Carillion collapse points at corporate culture of “recklessness, hubris and greed”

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(qlmbusinessnews.com via theguardian.com – – Wed, 16 May 2018) London, Uk – –

Select committees accuse directors of putting their own rewards ahead of all other concerns

Carillion collapsed as a result of “recklessness, hubris and greed” among directors who put their own financial rewards ahead of all other concerns, according to an excoriating report into the firm’s demise that spreads the blame between board members, the government, accountants and regulators.

The company, which managed huge construction projects and provided government services ranging from school meals to prison maintenance and NHS cleaning, slumped into insolvency in January. More than 2,000 people have since been made redundant.

A damning 100-page report compiled by two select committees, published today, found that directors prioritised senior executive bonus payouts and dividends for shareholders even as the firm neared collapse, while treating pension payments as a “waste of money”.

Frank Field, who chairs the work and pension committee, said: “Same old story. Same old greed. A board of directors too busy stuffing their mouths with gold to show any concern for the welfare of their workforce or their pensioners.”

In a joint statement with business committee chair Rachel Reeves, the pair called for a complete overhaul of Britain’s corporate governance regime, saying the government had “lacked the decisiveness or bravery” to do so.

“Government urgently needs to come to parliament with radical reforms to our creaking system of corporate accountability,” Field said. “British industry is too important to be left in the hands of the likes of the shysters at the top of Carillion.”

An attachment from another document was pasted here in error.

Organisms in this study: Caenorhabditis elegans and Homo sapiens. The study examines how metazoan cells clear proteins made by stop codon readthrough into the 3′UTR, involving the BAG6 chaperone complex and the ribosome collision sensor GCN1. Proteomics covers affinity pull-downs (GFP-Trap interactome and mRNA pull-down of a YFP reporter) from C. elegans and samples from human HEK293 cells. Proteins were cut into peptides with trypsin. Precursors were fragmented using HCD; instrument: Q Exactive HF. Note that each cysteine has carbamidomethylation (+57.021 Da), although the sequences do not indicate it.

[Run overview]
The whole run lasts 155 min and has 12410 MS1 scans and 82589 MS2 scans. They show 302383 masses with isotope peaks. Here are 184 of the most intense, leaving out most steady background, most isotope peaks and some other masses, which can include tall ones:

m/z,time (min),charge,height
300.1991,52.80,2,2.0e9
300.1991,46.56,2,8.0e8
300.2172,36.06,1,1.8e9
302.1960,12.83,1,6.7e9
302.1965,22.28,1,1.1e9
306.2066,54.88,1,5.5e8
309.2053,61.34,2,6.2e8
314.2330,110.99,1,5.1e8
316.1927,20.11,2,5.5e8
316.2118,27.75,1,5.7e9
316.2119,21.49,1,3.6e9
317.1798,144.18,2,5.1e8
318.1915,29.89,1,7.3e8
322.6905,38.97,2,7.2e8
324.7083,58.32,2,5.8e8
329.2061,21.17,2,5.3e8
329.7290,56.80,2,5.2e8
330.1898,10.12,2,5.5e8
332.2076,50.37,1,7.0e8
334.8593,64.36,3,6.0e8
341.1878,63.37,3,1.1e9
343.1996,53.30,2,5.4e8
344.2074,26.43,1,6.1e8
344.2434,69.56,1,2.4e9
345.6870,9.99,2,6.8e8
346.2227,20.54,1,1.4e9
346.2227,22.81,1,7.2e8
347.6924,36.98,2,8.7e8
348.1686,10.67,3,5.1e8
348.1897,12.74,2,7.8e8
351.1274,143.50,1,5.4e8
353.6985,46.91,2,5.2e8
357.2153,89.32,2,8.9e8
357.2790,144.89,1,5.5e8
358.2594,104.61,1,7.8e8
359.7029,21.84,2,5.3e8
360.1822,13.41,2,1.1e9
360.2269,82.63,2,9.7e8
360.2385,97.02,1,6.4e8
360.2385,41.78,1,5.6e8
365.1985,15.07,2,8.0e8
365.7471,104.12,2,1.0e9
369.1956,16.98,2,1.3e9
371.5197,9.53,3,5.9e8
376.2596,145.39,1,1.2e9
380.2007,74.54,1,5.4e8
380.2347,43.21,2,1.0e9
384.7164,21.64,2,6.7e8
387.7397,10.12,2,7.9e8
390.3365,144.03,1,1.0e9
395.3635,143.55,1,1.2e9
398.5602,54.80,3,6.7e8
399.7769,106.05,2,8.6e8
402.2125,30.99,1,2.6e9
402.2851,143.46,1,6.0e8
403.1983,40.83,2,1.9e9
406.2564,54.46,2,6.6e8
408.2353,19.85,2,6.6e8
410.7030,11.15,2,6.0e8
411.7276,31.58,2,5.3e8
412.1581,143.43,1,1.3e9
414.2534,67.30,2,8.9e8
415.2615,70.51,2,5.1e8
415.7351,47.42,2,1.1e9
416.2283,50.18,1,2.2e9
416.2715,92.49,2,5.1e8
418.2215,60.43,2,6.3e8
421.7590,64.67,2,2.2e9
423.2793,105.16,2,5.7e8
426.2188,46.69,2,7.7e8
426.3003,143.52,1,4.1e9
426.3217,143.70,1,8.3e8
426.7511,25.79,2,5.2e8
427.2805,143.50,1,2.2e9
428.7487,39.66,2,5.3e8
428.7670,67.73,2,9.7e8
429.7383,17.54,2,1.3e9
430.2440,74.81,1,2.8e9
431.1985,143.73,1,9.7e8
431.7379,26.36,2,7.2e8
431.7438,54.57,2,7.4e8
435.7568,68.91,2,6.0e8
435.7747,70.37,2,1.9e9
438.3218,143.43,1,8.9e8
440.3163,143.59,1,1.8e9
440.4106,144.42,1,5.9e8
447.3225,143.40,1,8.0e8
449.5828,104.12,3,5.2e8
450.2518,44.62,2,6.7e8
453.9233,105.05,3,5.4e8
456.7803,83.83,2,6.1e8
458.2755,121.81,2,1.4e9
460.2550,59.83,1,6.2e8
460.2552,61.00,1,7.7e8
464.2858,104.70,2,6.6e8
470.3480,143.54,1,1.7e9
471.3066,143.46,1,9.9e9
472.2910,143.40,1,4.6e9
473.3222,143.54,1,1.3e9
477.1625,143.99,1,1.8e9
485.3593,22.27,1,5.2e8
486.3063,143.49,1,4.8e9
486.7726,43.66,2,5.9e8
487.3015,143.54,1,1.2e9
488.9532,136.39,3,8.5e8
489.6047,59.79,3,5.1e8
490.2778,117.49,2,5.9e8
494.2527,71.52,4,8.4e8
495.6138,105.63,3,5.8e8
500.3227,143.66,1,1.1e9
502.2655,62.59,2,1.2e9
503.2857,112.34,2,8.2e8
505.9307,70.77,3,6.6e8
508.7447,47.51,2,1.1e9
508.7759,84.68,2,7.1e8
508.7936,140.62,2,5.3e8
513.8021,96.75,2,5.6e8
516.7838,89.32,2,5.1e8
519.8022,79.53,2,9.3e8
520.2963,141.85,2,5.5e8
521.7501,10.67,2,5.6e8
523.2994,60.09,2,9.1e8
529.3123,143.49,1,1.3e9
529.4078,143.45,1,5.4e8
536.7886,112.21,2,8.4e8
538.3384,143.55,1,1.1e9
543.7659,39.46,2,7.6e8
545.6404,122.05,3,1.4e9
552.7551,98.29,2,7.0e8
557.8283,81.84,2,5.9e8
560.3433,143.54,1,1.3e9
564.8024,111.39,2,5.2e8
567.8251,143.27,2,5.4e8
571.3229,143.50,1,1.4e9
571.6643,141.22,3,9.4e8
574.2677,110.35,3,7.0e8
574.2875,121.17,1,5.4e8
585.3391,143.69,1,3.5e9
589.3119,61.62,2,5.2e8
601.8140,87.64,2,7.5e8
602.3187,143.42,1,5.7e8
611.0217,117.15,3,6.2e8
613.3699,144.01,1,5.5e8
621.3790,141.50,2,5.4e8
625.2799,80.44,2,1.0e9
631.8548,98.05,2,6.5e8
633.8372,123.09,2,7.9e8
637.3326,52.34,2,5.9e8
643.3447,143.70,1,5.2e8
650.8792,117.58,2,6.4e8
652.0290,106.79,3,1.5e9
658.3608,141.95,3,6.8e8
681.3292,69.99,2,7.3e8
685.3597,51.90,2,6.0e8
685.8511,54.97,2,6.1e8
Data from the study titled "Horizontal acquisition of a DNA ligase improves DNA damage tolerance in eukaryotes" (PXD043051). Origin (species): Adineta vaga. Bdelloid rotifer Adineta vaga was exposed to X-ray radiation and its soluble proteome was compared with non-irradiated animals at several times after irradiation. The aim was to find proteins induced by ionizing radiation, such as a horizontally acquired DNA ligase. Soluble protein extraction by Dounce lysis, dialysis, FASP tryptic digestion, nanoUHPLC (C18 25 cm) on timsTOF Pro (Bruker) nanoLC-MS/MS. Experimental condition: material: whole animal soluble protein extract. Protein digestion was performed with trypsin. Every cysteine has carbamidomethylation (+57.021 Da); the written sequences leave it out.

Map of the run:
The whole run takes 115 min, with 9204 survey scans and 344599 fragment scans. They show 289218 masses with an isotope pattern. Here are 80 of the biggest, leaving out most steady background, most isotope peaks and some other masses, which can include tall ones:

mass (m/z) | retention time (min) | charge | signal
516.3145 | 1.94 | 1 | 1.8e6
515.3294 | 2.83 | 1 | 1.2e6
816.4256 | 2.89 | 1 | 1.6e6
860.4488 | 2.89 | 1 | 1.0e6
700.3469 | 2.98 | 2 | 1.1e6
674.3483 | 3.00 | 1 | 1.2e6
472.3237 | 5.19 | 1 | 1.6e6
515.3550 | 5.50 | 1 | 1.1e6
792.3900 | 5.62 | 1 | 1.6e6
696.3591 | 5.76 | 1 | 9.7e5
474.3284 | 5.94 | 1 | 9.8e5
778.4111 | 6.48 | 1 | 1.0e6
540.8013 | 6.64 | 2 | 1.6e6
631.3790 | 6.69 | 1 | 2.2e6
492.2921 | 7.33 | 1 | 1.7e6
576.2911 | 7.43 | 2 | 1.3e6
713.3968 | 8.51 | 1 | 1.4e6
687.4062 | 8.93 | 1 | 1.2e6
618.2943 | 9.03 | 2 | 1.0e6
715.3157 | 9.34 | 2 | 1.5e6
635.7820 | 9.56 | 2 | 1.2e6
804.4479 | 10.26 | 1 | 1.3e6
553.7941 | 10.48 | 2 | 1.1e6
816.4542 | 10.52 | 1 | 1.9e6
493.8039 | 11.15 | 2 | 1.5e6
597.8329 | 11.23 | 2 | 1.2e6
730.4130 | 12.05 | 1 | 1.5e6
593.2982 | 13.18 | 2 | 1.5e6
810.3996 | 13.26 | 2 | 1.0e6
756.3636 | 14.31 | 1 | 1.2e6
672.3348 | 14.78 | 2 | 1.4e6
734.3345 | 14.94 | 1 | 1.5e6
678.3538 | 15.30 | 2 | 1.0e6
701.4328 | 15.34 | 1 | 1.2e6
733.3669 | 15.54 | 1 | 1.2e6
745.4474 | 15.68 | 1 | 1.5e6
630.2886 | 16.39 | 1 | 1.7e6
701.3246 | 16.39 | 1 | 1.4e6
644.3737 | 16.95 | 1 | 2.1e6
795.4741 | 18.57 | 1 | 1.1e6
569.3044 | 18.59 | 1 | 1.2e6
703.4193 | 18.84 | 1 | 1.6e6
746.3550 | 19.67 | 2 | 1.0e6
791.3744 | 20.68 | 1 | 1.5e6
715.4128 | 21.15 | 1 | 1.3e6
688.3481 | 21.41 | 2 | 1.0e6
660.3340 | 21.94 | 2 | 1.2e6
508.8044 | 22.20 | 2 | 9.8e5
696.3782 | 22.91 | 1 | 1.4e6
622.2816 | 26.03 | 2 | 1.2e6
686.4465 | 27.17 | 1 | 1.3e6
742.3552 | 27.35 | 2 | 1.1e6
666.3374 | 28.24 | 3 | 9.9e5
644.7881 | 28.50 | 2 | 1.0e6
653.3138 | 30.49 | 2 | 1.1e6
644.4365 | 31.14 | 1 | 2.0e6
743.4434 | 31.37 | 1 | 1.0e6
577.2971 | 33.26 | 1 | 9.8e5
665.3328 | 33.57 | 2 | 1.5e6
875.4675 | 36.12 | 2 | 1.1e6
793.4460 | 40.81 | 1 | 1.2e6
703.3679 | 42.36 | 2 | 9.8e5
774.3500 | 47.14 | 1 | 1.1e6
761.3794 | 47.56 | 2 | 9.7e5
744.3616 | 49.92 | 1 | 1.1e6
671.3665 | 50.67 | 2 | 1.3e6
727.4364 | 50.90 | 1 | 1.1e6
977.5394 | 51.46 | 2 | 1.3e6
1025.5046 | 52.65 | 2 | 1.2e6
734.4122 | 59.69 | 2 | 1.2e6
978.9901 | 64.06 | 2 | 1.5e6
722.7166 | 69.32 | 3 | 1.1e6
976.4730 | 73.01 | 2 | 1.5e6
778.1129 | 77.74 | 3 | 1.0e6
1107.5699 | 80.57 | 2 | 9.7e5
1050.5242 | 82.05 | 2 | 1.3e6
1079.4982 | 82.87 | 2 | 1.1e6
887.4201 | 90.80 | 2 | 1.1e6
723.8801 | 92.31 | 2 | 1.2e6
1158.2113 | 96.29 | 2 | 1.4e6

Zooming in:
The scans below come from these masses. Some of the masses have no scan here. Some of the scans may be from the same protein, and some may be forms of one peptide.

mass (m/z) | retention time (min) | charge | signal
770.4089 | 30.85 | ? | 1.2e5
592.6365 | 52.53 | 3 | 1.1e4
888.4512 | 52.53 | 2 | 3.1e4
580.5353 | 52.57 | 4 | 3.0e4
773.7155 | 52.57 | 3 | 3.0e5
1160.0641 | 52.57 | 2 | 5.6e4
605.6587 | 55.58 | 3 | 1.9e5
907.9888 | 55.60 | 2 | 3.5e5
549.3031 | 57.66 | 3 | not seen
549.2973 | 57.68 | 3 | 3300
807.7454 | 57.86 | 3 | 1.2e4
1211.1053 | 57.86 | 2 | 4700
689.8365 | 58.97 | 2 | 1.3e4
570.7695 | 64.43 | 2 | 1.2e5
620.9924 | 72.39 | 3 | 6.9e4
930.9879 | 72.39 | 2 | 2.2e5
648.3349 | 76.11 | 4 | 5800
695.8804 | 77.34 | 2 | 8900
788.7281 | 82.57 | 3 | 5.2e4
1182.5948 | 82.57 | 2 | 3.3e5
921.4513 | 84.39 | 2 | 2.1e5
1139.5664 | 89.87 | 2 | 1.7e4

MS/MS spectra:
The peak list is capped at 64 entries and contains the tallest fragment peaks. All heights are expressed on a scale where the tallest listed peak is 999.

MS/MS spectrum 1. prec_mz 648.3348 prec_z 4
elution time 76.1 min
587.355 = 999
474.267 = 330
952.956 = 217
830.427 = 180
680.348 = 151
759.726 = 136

The report warned that without corporate governance reforms, “Carillion could happen again, and soon”. The committees also accused the so-called big four accounting firms – PwC, KPMG, Deloitte and EY – of operating as a “cosy club”.

It claimed that KPMG had been “complicit” in signing off Carillion’s “increasingly fantastical figures” and internal auditor Deloitte had failed to identify “terminal failings” in risk management and financial controls, or “too readily ignored them”.

Reeves said the big four, who took £72m in fees in the decade leading up to Carillion’s failure, enjoyed a “parasitical” relationship with companies whose books they were meant to scrutinise.

“They are guilty of failing to tackle the crisis at Carillion, failing to insist the company paint a true picture of its crippling financial problems,” she said. The report recommends that the competition regulator now considers whether the big four accountancy firms should be forcibly broken up to increase competition.

Labour’s shadow business secretary, Rebecca Long-Bailey, and Liberal Democrat leader Vince Cable backed calls to break them up. Long-Bailey-said: “Millions racked up in debt, thousands of workers losing their jobs and pensions, and supply chain business at risk of collapse, because not only did the corporate auditors fail to hold Carillion’s misbehaving managers to account, but because the government looked on in ignorance at the same time, proceeding to award contract after contract to a firm which had issued numerous profit warnings.